Valentine’s Day was — in every conceivable way — better when I was a kid. Back then, I was excited to get a slip of paper with a hand drawn heart. A store-bought valentine featuring some popular cartoon character was the only validation you needed. They came from classmates who are now distant memories or, in actuality, from the mothers of classmates who bought packs for their kid to pass out. Everyone in class got one, consider yourself snubbed if you didn’t.
Significant others were nothing more than an idea. Relationships began and ended in a solitary recess period. What mattered was who gave the best cards with the best cartoon characters. I once received a Scooby Doo valentine that could fold into a cootie catcher — the best paper fortune teller of the first grade. An object of divination magic that I treasured at one time or another. Now, it is gone, buried in the rumble of my childhood, stashed in the back corner of my parent’s attic accompanied only by some Christmas decorations and forgotten toys.
The world felt magical when I was a kid. Something as simple as a stuffed animal, if loved enough, could come alive. And a holiday filled with chocolate and teddy bears felt pretty magical. A Valentine’s Day teddy bear was there for me and only me. Now, February 14 comes and goes and I barely even notice it passing. The childhood excitement is gone because it feels just that — childish.
It is for this very reason that DePaul senior Rosie Anguiano feels guilty about her secret obsession with singing stuffed animals. You press a button on a robot bear and it sings you a ballad. She likes them all year round, but the Valentine’s Day ones are especially adorable. It feels childish to Anguiano to love these toys so much as a fully grown woman, but she cannot help herself.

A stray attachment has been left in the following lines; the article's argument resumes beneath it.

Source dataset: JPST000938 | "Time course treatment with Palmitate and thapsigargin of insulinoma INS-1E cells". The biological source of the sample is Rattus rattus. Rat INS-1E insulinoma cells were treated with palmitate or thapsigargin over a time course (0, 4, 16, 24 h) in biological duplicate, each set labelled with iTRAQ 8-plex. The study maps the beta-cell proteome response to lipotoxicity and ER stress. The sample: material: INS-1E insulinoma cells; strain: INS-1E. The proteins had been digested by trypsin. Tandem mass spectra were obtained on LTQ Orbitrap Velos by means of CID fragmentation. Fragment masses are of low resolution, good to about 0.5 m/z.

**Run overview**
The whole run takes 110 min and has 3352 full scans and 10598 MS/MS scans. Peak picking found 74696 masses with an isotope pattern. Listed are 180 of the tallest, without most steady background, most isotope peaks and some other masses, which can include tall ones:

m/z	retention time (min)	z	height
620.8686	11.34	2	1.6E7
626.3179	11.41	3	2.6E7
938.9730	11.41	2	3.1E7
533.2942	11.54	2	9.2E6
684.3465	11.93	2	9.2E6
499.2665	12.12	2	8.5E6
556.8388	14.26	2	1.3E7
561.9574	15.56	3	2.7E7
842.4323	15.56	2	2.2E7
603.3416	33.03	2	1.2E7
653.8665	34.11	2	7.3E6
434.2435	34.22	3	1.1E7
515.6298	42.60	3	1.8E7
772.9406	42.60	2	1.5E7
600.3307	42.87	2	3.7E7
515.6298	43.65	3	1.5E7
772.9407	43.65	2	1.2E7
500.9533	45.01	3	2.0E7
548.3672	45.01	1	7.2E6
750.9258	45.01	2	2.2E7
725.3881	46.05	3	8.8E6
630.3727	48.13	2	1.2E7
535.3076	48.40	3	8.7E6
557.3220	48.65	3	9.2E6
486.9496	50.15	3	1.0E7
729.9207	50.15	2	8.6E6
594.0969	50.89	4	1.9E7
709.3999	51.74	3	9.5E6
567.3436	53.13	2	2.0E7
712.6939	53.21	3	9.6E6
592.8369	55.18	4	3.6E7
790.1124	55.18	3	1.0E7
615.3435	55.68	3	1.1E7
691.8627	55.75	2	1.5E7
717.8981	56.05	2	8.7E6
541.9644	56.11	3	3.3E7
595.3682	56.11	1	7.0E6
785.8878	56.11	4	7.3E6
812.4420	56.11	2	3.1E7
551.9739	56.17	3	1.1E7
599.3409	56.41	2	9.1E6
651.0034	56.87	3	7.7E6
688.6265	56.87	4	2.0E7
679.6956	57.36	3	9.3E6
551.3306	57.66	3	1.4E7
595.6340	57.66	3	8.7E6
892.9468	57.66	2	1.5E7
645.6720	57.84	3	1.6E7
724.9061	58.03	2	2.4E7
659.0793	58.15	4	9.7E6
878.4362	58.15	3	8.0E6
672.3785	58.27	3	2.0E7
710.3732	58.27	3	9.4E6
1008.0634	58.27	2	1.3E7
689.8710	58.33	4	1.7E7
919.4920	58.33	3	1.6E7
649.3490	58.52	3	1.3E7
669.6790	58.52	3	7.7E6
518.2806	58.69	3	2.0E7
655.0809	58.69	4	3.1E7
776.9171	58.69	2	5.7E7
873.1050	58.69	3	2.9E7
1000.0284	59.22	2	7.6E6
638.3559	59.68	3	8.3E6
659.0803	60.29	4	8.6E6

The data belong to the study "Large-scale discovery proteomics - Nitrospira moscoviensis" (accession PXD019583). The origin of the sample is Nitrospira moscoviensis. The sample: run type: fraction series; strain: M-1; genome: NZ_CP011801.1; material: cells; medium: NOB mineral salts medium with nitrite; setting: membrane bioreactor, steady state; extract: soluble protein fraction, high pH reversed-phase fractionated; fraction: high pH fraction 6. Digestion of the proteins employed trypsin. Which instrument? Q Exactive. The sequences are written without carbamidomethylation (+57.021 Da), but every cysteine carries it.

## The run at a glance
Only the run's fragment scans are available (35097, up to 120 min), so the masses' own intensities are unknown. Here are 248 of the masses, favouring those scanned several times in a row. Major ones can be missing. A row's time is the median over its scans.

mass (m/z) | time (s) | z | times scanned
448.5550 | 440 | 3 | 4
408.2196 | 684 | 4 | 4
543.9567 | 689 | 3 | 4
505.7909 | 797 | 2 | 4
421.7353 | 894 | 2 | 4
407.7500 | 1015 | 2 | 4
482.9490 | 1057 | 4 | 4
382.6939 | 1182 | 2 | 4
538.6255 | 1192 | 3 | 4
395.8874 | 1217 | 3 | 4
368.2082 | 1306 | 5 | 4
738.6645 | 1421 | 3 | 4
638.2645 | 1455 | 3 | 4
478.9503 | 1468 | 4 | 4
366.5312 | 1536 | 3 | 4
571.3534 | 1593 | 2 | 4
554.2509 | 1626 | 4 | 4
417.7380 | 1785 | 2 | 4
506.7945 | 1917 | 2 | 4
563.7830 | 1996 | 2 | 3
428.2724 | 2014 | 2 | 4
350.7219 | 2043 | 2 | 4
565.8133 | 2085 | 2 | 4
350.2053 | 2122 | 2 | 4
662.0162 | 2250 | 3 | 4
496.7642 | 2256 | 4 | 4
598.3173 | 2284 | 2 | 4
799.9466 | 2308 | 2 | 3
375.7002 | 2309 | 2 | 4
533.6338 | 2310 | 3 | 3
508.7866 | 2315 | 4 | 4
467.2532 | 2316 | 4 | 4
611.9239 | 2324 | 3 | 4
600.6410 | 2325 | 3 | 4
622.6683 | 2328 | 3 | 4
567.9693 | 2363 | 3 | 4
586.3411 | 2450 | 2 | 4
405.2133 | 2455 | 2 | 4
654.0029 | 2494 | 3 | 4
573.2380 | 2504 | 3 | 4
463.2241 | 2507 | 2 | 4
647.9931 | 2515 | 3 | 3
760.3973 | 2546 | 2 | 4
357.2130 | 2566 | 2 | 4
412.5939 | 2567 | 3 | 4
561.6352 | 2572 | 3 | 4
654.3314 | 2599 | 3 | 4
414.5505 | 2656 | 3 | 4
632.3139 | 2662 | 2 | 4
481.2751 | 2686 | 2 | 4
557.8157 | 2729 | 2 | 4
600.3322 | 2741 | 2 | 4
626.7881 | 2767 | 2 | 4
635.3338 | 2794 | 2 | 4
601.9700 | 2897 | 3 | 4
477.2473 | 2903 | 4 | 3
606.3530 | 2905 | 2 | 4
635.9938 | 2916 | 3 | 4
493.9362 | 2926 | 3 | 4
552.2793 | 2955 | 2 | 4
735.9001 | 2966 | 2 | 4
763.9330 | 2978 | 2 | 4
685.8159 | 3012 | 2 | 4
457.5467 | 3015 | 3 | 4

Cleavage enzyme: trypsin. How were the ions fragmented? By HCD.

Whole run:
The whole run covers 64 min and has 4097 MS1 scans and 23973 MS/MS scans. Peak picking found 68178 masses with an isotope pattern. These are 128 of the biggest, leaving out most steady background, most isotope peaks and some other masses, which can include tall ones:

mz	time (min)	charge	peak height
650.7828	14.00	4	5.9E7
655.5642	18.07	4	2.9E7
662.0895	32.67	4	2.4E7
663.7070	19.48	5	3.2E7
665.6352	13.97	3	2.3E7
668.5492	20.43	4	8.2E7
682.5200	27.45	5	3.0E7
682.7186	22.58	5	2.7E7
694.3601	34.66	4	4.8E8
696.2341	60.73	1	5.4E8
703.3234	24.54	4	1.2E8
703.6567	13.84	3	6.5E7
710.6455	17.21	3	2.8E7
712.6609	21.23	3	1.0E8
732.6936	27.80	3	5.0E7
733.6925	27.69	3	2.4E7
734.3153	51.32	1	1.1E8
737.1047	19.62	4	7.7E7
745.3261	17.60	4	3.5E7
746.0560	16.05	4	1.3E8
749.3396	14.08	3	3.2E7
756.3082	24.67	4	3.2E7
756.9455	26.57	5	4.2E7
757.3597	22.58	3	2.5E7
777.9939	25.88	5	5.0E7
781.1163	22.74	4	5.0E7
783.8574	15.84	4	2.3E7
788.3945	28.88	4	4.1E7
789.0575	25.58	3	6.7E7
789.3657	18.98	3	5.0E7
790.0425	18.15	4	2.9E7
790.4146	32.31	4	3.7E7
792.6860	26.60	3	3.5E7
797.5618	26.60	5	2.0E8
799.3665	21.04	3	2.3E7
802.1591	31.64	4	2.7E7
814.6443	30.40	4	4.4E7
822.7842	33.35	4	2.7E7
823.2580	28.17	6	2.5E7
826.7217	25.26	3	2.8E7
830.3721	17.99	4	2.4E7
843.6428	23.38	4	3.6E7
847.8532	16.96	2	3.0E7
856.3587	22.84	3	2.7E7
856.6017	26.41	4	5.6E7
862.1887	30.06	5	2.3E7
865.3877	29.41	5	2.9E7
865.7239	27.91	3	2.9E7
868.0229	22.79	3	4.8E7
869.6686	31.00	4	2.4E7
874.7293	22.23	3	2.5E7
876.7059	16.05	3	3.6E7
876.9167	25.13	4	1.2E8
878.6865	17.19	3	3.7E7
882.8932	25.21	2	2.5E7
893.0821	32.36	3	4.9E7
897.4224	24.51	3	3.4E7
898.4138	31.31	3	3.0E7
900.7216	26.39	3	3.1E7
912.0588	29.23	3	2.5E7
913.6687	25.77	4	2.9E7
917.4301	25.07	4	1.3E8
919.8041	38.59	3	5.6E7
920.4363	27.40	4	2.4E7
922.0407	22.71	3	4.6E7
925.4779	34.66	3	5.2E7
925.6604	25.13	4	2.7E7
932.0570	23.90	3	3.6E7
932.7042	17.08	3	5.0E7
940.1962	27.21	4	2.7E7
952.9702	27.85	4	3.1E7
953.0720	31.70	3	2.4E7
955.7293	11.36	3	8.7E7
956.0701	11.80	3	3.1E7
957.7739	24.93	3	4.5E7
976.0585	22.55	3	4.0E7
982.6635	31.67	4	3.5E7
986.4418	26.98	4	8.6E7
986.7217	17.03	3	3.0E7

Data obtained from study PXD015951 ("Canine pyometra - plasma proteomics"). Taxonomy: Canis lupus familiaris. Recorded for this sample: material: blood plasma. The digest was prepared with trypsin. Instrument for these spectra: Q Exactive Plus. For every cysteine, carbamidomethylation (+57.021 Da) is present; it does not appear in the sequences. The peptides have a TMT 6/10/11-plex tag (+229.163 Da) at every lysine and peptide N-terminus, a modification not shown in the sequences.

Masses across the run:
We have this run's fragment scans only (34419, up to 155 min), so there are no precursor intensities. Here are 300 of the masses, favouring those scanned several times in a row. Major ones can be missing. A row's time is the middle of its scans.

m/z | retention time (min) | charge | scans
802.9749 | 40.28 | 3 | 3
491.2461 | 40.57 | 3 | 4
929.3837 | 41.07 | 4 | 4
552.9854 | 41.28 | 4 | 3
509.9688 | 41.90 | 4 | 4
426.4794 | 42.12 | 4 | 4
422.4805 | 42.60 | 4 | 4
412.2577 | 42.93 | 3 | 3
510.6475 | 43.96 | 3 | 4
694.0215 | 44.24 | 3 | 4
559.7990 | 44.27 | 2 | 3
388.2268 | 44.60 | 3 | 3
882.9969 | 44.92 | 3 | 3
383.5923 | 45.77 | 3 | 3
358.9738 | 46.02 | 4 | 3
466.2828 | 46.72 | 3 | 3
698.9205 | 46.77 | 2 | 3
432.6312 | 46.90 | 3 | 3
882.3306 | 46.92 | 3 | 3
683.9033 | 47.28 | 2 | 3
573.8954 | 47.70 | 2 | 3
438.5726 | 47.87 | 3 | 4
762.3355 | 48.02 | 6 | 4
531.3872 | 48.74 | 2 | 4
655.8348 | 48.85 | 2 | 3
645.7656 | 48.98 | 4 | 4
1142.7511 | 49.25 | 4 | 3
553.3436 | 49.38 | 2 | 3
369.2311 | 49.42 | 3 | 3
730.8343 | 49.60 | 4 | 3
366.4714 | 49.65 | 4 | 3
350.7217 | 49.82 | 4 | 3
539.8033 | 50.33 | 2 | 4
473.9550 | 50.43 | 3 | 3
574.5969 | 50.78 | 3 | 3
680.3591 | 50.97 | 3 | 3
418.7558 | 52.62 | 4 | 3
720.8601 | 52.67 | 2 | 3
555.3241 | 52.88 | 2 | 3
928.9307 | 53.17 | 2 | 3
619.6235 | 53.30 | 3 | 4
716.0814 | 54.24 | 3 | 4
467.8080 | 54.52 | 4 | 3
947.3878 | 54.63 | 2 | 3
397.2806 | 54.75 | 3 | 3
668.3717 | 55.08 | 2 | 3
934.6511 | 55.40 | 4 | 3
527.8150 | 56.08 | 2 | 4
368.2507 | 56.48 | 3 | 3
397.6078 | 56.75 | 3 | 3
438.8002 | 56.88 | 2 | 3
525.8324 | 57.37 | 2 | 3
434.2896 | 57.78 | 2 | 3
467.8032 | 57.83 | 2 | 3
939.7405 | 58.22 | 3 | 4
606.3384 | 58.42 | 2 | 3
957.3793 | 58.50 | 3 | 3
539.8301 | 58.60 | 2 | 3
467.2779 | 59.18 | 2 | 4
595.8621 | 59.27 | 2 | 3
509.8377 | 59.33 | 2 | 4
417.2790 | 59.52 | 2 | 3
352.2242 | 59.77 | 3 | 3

“It’s all my grandmother’s fault,” Anguiano says. She grew up living with her grandmother and her collection of those singing animals. There were about 20 of them on and off. Her mother hated them, but Anguiano found that she liked them just as much as her grandmother did. Her favorite was a hamster that sang and danced to “Kung Fu Fighting.”
“I think it’s one of those quirky old people things,” Anguiano says of why her grandmother started the collection. “You begin to like things that kids are into when you are old.”
Relishing in youthful novelties is not a fault. Toy singing animals bring joy, even if in a small amount, to Anguiano. As much as she feels a guilty pleasure about loving these toys, she feels just as guilty about letting them go. Recently she got rid of a singing monkey holding a cupcake that she received as a gift years ago. Anguiano knows she does not need it — it was just a trinket that created clutter — and although she had an aversion to giving it away, the chord needed to be cut.
The monkey now lives in a thrift store. Anguiano hopes someone else will come across it and enjoy it as much as she did — breathing new life into a feeling once lost.
Illustration courtesy of Rob Kelsey